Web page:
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VAMP

PRONUNCIATION: (vamp)

MEANING: noun: 1. The front upper part of a shoe.
2. Something patched up or improvised.
3. A short, introductory musical passage, usually improvised, repeated several times.
verb tr.: 1. To provide a shoe with a new vamp.
2. To piece together; to improvise.
verb intr.: To play a short, introductory musical passage several times.

noun: A woman who uses her charm to exploit men.
verb tr.: To seduce or exploit.
verb intr.: To behave like a vamp.

ETYMOLOGY: For the 1st group: From Old French avanpié, from avant (fore) + pié (foot), from Latin pes (foot). Ultimately from the Indo-European root ped- (foot), which gave us pedal, impeccable, podium, octopus, impeach, peccadillo (alluding to a stumble or fall), antipodes, expediency, and impeccable. Earliest documented use: 1225.

For the 2nd group: Short for vampire, from French, from Hungarian vampir, from a Slavic language. Earliest documented use: 1904.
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V.A. MOP - used by the janitor in a Veterans' Administration hospital to swab the floors

AVA, M.P. - Ms Gardner has won a seat in the House of Commons

TV AMP - increases the sound level of my television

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SHOEHORN

PRONUNCIATION: (SHOO-horn)

MEANING: verb tr.: To force something into an insufficient or unsuitable space.
noun: A tool to help slide one’s heel into a shoe.

ETYMOLOGY:
Originally, shoehorns were made of the horns of animals. Earliest documented use: 1589.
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SHOECORN - what you get when your footwear is too tight

SHOP HORN - tells factory workers when it’s lunchtime

SHOEBORN - the Old Woman had another kid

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STIGMA

PRONUNCIATION:(STIG-mah)
plural stigmata (stig-MAH-tuh, STIG-muh-) or stigmas

MEANING: noun:
1. A mark of shame or infamy.
2. A birthmark or scar.
3. An identifying mark of a disease.
4. The tip of the pistil of a flower where pollen is deposited.
5. A mark burned into the skin of a person.

ETYMOLOGY: From Latin stigma, from Greek stigma (tattoo mark), from stizein (to prick). Ultimately from the Indo-European root steig- (to stick; pointed), which is also the source of ticket, etiquette, instinct, stigma, thistle, tiger, and steak. Earliest documented use: 1596.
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ASTIGMA - shortened form of why your vision is distorted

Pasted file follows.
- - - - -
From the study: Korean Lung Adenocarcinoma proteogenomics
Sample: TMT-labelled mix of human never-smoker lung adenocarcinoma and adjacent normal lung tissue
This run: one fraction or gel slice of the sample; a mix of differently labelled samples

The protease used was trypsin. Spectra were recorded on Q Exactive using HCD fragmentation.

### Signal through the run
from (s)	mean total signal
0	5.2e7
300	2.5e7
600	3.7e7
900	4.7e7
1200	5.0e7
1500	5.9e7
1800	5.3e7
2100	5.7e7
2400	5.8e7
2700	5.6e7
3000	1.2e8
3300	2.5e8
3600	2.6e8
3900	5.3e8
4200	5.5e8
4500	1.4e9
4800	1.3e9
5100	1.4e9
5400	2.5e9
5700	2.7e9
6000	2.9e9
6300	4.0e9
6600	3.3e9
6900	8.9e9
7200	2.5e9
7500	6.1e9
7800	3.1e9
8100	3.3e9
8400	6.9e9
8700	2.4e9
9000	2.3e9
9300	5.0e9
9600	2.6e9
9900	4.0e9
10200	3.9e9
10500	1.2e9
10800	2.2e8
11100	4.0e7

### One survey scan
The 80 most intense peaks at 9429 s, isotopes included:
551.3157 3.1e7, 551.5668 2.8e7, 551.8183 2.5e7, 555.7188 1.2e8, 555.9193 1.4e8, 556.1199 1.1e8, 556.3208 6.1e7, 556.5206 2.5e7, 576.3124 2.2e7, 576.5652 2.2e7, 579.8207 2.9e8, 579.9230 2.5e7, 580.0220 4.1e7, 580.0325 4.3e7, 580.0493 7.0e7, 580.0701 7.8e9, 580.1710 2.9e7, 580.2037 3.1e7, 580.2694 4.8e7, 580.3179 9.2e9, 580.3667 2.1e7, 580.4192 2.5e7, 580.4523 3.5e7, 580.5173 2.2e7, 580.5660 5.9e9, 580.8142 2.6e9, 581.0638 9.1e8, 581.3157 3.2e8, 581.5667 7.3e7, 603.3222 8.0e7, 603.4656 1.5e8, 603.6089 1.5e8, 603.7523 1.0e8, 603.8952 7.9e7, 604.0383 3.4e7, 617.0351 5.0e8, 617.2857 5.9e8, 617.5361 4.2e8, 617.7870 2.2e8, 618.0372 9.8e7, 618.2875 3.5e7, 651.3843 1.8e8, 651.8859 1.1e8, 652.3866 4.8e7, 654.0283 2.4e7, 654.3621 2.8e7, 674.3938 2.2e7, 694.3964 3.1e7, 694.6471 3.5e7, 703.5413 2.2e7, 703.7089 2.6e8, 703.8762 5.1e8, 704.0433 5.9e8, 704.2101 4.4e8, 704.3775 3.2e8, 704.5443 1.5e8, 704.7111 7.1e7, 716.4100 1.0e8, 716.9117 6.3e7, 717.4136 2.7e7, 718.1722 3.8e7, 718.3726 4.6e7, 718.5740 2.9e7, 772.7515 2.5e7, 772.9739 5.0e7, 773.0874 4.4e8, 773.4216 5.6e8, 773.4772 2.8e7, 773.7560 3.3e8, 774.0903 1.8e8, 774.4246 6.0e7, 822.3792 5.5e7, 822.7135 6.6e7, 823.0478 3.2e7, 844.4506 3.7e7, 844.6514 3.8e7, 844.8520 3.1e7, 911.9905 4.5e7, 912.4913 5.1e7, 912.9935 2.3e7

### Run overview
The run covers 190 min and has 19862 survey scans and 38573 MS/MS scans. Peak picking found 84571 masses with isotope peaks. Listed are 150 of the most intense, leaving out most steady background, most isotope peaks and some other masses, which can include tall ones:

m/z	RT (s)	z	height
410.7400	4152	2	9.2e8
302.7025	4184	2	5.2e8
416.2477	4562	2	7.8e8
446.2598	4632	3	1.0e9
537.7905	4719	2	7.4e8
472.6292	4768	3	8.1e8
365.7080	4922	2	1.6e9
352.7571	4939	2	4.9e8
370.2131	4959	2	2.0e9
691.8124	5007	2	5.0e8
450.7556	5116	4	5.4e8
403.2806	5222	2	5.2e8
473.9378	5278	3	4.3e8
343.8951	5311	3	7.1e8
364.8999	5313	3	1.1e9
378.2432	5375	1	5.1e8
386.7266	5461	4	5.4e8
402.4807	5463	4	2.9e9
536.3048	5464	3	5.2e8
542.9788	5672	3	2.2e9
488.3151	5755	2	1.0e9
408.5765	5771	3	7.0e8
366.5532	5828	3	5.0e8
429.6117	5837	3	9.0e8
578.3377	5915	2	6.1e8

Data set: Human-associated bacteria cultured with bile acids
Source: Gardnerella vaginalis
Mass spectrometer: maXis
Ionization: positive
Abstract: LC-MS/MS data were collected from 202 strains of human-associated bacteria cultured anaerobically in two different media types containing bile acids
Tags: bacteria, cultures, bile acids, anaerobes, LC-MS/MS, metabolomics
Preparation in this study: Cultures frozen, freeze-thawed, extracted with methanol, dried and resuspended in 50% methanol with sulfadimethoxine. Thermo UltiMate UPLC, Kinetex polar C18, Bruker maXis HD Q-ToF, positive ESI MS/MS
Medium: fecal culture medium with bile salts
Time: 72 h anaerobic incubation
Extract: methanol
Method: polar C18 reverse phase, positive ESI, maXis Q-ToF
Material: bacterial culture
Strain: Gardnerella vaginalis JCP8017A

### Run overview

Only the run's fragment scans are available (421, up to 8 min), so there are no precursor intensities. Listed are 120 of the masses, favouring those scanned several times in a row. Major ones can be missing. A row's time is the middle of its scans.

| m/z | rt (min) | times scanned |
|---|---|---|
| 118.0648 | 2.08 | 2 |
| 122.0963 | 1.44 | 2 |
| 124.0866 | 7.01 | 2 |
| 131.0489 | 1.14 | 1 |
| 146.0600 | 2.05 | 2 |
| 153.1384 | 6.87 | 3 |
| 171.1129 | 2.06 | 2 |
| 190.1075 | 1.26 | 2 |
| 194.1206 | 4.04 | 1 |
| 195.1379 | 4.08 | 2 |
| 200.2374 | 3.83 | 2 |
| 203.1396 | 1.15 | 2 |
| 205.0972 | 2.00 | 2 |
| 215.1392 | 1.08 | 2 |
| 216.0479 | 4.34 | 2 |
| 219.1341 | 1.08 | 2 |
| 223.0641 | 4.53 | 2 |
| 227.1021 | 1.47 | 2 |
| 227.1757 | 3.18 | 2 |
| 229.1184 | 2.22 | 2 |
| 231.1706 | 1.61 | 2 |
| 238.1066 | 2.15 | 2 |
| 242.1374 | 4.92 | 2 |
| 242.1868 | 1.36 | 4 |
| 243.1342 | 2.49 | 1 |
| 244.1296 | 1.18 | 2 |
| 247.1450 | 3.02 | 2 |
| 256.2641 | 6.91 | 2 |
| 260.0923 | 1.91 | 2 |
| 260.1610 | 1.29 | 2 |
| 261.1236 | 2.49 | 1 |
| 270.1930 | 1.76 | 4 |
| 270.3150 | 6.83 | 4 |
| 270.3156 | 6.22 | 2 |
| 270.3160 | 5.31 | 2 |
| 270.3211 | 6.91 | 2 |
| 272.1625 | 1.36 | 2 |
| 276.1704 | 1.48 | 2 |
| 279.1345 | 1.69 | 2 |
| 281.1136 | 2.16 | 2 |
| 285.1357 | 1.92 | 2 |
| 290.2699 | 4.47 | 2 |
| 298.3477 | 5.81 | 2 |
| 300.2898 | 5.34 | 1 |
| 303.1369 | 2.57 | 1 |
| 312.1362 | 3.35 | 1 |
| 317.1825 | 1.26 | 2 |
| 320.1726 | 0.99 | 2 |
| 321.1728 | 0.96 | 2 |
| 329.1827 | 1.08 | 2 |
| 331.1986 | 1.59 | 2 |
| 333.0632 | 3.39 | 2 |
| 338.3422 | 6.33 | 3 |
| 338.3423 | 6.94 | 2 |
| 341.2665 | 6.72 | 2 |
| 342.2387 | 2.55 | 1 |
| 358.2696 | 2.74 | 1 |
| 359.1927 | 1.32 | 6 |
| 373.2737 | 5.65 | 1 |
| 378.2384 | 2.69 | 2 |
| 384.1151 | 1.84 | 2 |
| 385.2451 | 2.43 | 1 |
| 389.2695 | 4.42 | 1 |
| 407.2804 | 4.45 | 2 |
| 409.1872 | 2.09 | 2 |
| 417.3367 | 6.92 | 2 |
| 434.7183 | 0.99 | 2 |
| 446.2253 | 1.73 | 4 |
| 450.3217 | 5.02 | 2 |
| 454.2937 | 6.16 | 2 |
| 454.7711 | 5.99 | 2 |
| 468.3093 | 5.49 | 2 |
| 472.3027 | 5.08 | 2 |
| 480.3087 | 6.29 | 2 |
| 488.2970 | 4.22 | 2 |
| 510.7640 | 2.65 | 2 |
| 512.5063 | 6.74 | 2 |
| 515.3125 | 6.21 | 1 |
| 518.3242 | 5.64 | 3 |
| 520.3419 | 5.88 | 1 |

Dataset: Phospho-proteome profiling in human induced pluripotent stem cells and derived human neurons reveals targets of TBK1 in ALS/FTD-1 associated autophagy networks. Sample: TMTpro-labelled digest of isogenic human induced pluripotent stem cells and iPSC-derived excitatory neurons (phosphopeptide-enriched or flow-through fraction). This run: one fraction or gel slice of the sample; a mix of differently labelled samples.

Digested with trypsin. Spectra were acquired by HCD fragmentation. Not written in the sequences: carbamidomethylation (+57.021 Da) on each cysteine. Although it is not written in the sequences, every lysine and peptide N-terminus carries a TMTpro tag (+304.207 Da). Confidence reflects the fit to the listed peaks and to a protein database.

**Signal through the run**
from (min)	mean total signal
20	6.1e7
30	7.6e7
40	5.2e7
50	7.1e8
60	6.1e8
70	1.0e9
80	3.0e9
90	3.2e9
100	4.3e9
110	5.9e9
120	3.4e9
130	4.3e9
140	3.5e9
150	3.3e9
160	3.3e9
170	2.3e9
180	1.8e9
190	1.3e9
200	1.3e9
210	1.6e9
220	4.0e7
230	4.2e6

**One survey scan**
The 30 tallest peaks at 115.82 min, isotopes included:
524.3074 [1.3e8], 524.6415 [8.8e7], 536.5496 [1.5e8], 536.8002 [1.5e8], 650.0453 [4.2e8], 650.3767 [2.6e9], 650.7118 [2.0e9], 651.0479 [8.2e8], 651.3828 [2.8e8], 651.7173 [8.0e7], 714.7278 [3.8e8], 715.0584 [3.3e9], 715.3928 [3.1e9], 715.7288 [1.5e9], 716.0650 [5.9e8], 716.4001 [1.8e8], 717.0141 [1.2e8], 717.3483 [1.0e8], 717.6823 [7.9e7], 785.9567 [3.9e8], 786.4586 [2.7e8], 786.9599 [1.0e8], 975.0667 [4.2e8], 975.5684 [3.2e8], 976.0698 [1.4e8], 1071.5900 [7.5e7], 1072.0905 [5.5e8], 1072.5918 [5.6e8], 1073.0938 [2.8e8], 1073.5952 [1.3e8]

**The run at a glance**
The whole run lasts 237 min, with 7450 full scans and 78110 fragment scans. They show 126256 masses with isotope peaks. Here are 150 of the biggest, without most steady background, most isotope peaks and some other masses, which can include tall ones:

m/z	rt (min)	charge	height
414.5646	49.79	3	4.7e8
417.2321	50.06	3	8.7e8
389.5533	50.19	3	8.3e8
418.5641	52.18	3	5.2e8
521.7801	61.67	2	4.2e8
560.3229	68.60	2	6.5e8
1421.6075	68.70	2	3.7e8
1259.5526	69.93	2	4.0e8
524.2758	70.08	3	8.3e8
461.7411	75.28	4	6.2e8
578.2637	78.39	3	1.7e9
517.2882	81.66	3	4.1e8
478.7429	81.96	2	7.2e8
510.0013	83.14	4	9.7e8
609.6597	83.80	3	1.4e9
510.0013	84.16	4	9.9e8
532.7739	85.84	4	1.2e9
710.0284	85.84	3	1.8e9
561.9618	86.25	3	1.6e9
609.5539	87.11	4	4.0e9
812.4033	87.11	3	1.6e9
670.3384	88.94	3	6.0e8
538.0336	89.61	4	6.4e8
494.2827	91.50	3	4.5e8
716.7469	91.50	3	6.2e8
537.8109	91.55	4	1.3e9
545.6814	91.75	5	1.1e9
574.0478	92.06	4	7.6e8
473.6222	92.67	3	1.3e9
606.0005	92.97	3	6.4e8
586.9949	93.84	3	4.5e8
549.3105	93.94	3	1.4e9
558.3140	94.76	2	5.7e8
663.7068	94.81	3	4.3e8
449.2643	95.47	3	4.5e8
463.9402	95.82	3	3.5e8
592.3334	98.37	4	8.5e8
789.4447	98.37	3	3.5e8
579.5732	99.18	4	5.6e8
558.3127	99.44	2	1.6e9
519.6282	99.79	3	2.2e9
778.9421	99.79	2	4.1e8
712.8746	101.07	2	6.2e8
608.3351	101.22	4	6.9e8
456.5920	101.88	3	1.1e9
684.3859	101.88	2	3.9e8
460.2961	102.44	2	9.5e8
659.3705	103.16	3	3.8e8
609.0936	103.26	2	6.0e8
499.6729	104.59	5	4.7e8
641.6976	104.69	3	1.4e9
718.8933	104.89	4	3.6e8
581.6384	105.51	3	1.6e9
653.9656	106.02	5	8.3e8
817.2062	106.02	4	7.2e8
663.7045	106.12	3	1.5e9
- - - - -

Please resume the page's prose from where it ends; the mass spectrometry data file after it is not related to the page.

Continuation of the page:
STING-MA - the Queen Bee

'STIN, MA - answer to your mother's query, "What element is Sn?"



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STRATUM

PRONUNCIATION: (STRAY-tuhm, STRAT-uhm)
plural strata (STRAY-tuh, STRAT-uh) or stratums

MEANING: noun: A layer of something, as rock, tissue, people at an economic level, etc.

ETYMOLOGY: From Latin stratum (cover), past participle of sternere (to spread). Ultimately from the Indo-European root ster- (to spread), which also gave us structure, industry, destroy, street, Russian perestroika, stratagem, and stratocracy. Earliest documented use: 1599. Nowadays, the word is often seen in its plural form used as a singular, similar to agenda, errata, etc.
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STRADUM - one single priceless old violin

ASTRA-TUM - the pocket antacid tablet preferred by the ISS crew

SPRATUM - why Jack could eat no fat, and his wife no lean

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GUTTA

PRONUNCIATION: (GUHT-uh)
plural guttae (GUHT-ee)

MEANING: noun:
1. A drop.
2. One of a series of ornaments, typically in the shape of a truncated cone on buildings (in the Doric order in classical architecture).

ETYMOLOGY: From Latin gutta (drop). Earliest documented use: 1398.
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MUTTA - my female parent comes from in Boston

GUSTA - she likes it in Mexico City

GITTA - six-stringed musical instrument often used by Boston folk singers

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CHARISMA

PRONUNCIATION: (kuh-RIZ-muh)
plural charismata (kuh-RIZ-muh-tuh)*

MEANING: noun: A personal charm or appeal that inspires devotion, loyalty, enthusiasm, etc.

ETYMOLOGY: From Latin, from Greek kharisma, from kharis (favor, grace). Ultimately from the Indo-European root gher- (to like or want), which also gave us chrestomathy, hortatory, hortative, yearn, greedy, and exhort. Earliest documented use: 1641.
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*(I didn't think there was a plural!)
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CHERI'S MA - the mother of my dear French friend
(also, of course, "CHER IS MA - My mother was married to Sony Bono in the 1960s")

CHARISM - a fanatical insistence on ultra-well-toasted marshmallows

CHARISMAS - a poorly-articulated holiday that occurs near the winter solstice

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SOCRATIC METHOD

PRONUNCIATION: (suh-KRAT-ik meth-uhd)

MEANING: noun: A method of teaching in which, instead of giving the answer, the teacher guides students to it by asking them a series of questions.

ETYMOLOGY: After Greek philosopher Socrates (c. 470-399 BCE) who employed this method in his teaching. Earliest documented use: 1741. Socrates’s wife Xanthippe has also given us an eponym.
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SOCIATIC METH O.D. - we have a big problem with too much methamphetamine

SORATIC METHOD - procedure for treating an exfoliative skin disease

ISOCRATIC METHOD - principle of self-government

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To be continued ... here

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